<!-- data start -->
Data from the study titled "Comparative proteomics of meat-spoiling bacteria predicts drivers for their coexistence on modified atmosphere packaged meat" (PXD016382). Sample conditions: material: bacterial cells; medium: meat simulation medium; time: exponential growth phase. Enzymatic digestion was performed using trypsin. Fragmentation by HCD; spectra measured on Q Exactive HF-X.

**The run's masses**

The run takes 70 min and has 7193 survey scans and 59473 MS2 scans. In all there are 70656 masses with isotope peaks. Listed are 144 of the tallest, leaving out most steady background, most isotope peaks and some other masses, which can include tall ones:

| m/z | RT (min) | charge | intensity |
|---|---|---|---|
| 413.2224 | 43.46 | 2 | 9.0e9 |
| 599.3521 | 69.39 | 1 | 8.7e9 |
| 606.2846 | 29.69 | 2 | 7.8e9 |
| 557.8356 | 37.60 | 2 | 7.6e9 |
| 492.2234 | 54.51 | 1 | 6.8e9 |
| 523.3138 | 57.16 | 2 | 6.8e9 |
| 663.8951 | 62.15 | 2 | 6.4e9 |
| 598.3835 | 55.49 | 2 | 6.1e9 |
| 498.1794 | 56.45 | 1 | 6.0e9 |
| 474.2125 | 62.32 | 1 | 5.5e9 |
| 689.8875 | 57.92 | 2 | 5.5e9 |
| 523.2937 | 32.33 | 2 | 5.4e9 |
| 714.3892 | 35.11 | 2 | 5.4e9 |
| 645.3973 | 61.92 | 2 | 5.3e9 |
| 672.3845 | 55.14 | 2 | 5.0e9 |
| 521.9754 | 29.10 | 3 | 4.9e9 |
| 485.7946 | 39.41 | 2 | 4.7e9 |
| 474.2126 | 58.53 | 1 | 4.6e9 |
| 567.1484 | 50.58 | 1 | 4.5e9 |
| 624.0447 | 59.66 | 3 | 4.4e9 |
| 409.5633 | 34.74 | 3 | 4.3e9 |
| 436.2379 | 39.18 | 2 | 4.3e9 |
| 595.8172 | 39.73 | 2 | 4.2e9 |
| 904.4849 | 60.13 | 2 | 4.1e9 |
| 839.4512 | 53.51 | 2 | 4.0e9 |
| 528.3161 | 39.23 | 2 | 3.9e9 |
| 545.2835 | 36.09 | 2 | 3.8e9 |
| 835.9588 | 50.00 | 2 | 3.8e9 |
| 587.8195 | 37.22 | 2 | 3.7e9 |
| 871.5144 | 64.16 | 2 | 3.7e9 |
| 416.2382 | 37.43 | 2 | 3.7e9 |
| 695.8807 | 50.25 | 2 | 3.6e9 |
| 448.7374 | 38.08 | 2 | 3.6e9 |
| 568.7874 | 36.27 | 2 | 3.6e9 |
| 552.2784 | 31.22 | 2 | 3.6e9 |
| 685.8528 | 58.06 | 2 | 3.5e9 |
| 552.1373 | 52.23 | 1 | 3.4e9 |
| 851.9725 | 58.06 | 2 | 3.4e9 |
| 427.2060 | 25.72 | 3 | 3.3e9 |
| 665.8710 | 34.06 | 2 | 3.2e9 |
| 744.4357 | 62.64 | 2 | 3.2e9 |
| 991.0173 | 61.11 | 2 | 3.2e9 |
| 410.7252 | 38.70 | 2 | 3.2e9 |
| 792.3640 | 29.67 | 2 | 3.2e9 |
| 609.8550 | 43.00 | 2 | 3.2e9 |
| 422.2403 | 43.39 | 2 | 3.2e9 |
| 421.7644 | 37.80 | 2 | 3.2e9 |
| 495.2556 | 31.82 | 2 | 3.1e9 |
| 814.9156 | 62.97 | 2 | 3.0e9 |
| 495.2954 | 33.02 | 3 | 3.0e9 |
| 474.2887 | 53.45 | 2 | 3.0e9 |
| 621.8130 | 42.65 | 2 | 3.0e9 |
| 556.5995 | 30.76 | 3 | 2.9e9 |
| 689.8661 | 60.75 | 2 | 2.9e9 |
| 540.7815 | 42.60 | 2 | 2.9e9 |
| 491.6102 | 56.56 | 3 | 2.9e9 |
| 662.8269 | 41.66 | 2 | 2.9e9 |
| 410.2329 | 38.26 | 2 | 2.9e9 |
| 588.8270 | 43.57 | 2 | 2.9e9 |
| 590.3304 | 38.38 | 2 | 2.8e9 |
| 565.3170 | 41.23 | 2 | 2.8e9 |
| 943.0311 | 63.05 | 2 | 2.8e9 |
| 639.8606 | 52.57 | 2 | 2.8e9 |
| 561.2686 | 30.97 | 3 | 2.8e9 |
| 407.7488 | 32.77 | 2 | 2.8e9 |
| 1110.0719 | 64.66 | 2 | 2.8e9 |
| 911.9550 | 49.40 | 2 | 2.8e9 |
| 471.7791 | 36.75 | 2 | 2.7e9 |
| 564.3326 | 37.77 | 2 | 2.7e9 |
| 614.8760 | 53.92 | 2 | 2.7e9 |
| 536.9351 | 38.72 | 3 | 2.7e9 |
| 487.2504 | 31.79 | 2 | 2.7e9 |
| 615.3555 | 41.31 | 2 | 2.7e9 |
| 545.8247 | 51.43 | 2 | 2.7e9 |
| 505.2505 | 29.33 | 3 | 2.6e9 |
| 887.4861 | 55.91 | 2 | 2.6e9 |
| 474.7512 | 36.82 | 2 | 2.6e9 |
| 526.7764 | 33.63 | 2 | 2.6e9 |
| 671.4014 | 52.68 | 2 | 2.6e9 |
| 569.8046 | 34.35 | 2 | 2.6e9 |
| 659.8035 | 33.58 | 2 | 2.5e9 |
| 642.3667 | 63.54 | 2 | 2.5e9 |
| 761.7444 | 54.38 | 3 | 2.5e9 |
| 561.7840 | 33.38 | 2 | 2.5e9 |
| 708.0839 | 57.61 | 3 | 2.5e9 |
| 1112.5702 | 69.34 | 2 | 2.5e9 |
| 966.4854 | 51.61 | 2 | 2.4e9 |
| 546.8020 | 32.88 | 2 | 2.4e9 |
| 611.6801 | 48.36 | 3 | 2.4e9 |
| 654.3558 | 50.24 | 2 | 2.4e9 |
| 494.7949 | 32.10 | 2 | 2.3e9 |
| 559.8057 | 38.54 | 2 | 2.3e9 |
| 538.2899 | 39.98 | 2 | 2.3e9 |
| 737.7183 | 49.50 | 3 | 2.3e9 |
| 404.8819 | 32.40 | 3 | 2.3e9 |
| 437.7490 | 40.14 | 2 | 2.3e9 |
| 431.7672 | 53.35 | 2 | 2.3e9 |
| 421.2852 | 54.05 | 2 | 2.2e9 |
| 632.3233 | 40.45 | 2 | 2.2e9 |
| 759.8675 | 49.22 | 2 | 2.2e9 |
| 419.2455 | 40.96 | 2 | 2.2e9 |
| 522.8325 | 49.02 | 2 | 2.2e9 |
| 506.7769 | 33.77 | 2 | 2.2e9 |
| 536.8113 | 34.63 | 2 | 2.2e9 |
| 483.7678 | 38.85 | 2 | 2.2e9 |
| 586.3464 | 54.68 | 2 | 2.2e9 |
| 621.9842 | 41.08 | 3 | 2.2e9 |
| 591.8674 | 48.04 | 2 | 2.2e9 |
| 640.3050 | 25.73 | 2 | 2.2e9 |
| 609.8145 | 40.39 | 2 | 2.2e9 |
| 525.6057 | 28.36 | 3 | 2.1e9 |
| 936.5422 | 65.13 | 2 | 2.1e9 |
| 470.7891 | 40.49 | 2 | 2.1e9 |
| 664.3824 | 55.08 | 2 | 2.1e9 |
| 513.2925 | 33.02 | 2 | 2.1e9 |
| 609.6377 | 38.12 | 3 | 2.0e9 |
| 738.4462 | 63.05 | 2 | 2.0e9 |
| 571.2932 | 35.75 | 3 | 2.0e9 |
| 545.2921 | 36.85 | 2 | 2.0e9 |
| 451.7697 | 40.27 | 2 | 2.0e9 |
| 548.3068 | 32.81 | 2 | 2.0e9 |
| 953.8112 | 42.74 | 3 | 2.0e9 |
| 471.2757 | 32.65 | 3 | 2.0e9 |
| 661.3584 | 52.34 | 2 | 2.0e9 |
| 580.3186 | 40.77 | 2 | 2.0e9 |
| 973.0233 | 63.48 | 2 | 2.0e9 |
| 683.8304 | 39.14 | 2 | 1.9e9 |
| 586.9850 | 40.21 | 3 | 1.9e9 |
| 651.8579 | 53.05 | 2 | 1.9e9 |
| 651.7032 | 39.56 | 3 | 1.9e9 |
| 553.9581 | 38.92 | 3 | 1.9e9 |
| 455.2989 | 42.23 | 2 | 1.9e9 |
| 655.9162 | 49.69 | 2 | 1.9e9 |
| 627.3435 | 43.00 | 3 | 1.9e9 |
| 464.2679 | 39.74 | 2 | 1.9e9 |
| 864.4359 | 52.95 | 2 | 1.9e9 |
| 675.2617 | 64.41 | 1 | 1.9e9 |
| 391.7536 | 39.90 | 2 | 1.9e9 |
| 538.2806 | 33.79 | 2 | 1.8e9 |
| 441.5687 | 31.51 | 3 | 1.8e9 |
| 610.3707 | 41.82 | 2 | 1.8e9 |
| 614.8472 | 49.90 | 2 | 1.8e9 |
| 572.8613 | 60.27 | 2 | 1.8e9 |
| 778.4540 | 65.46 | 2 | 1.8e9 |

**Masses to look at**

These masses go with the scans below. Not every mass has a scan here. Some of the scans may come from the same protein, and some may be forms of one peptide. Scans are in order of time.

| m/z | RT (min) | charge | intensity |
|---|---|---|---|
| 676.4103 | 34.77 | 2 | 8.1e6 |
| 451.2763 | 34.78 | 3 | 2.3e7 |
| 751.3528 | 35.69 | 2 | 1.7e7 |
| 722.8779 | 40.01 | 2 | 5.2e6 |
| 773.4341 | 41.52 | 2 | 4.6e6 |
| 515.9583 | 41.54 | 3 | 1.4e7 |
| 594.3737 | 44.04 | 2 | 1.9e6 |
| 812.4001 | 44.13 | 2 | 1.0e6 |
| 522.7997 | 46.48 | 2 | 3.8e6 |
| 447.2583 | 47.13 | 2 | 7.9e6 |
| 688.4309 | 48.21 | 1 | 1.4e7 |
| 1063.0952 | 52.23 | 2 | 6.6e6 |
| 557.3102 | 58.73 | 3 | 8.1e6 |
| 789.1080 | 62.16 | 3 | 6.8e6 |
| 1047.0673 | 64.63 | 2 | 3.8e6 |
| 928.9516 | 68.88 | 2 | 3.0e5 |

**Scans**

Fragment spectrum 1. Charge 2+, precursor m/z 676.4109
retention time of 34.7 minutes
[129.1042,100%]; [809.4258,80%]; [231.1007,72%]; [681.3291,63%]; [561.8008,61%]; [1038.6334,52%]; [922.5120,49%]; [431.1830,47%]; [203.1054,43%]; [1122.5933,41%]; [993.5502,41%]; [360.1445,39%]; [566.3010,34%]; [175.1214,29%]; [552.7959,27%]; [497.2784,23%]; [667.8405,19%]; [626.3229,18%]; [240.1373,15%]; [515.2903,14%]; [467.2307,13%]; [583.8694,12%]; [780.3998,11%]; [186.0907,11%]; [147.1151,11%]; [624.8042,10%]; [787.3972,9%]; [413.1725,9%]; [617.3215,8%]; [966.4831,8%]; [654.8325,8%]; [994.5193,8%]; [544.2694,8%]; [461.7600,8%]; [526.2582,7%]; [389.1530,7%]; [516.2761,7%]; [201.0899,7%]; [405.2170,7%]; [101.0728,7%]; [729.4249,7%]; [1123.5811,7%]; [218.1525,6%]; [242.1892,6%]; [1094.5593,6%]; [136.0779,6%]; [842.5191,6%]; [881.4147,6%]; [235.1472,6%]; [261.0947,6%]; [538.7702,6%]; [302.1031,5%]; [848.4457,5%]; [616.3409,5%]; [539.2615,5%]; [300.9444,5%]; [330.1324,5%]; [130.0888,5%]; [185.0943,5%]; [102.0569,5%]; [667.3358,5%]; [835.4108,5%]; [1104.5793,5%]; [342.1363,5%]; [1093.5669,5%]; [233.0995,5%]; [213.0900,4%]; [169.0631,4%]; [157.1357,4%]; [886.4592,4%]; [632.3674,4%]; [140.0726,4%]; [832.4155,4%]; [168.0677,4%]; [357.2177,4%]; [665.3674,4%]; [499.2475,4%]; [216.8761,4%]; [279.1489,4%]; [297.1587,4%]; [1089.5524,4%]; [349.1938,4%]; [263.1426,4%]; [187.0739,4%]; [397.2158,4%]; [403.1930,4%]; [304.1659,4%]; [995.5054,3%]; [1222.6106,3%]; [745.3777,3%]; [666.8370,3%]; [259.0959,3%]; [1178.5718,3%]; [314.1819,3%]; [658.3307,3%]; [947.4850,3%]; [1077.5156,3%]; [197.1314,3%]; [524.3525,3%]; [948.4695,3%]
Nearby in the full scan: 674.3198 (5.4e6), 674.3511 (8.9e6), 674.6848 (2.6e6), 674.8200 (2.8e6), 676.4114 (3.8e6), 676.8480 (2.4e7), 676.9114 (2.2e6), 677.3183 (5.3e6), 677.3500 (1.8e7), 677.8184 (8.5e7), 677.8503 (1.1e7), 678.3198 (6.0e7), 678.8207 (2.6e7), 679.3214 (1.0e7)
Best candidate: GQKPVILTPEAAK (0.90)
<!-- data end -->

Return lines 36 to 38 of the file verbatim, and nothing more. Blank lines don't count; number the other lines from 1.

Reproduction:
| 416.2382 | 37.43 | 2 | 3.7e9 |
| 695.8807 | 50.25 | 2 | 3.6e9 |
| 448.7374 | 38.08 | 2 | 3.6e9 |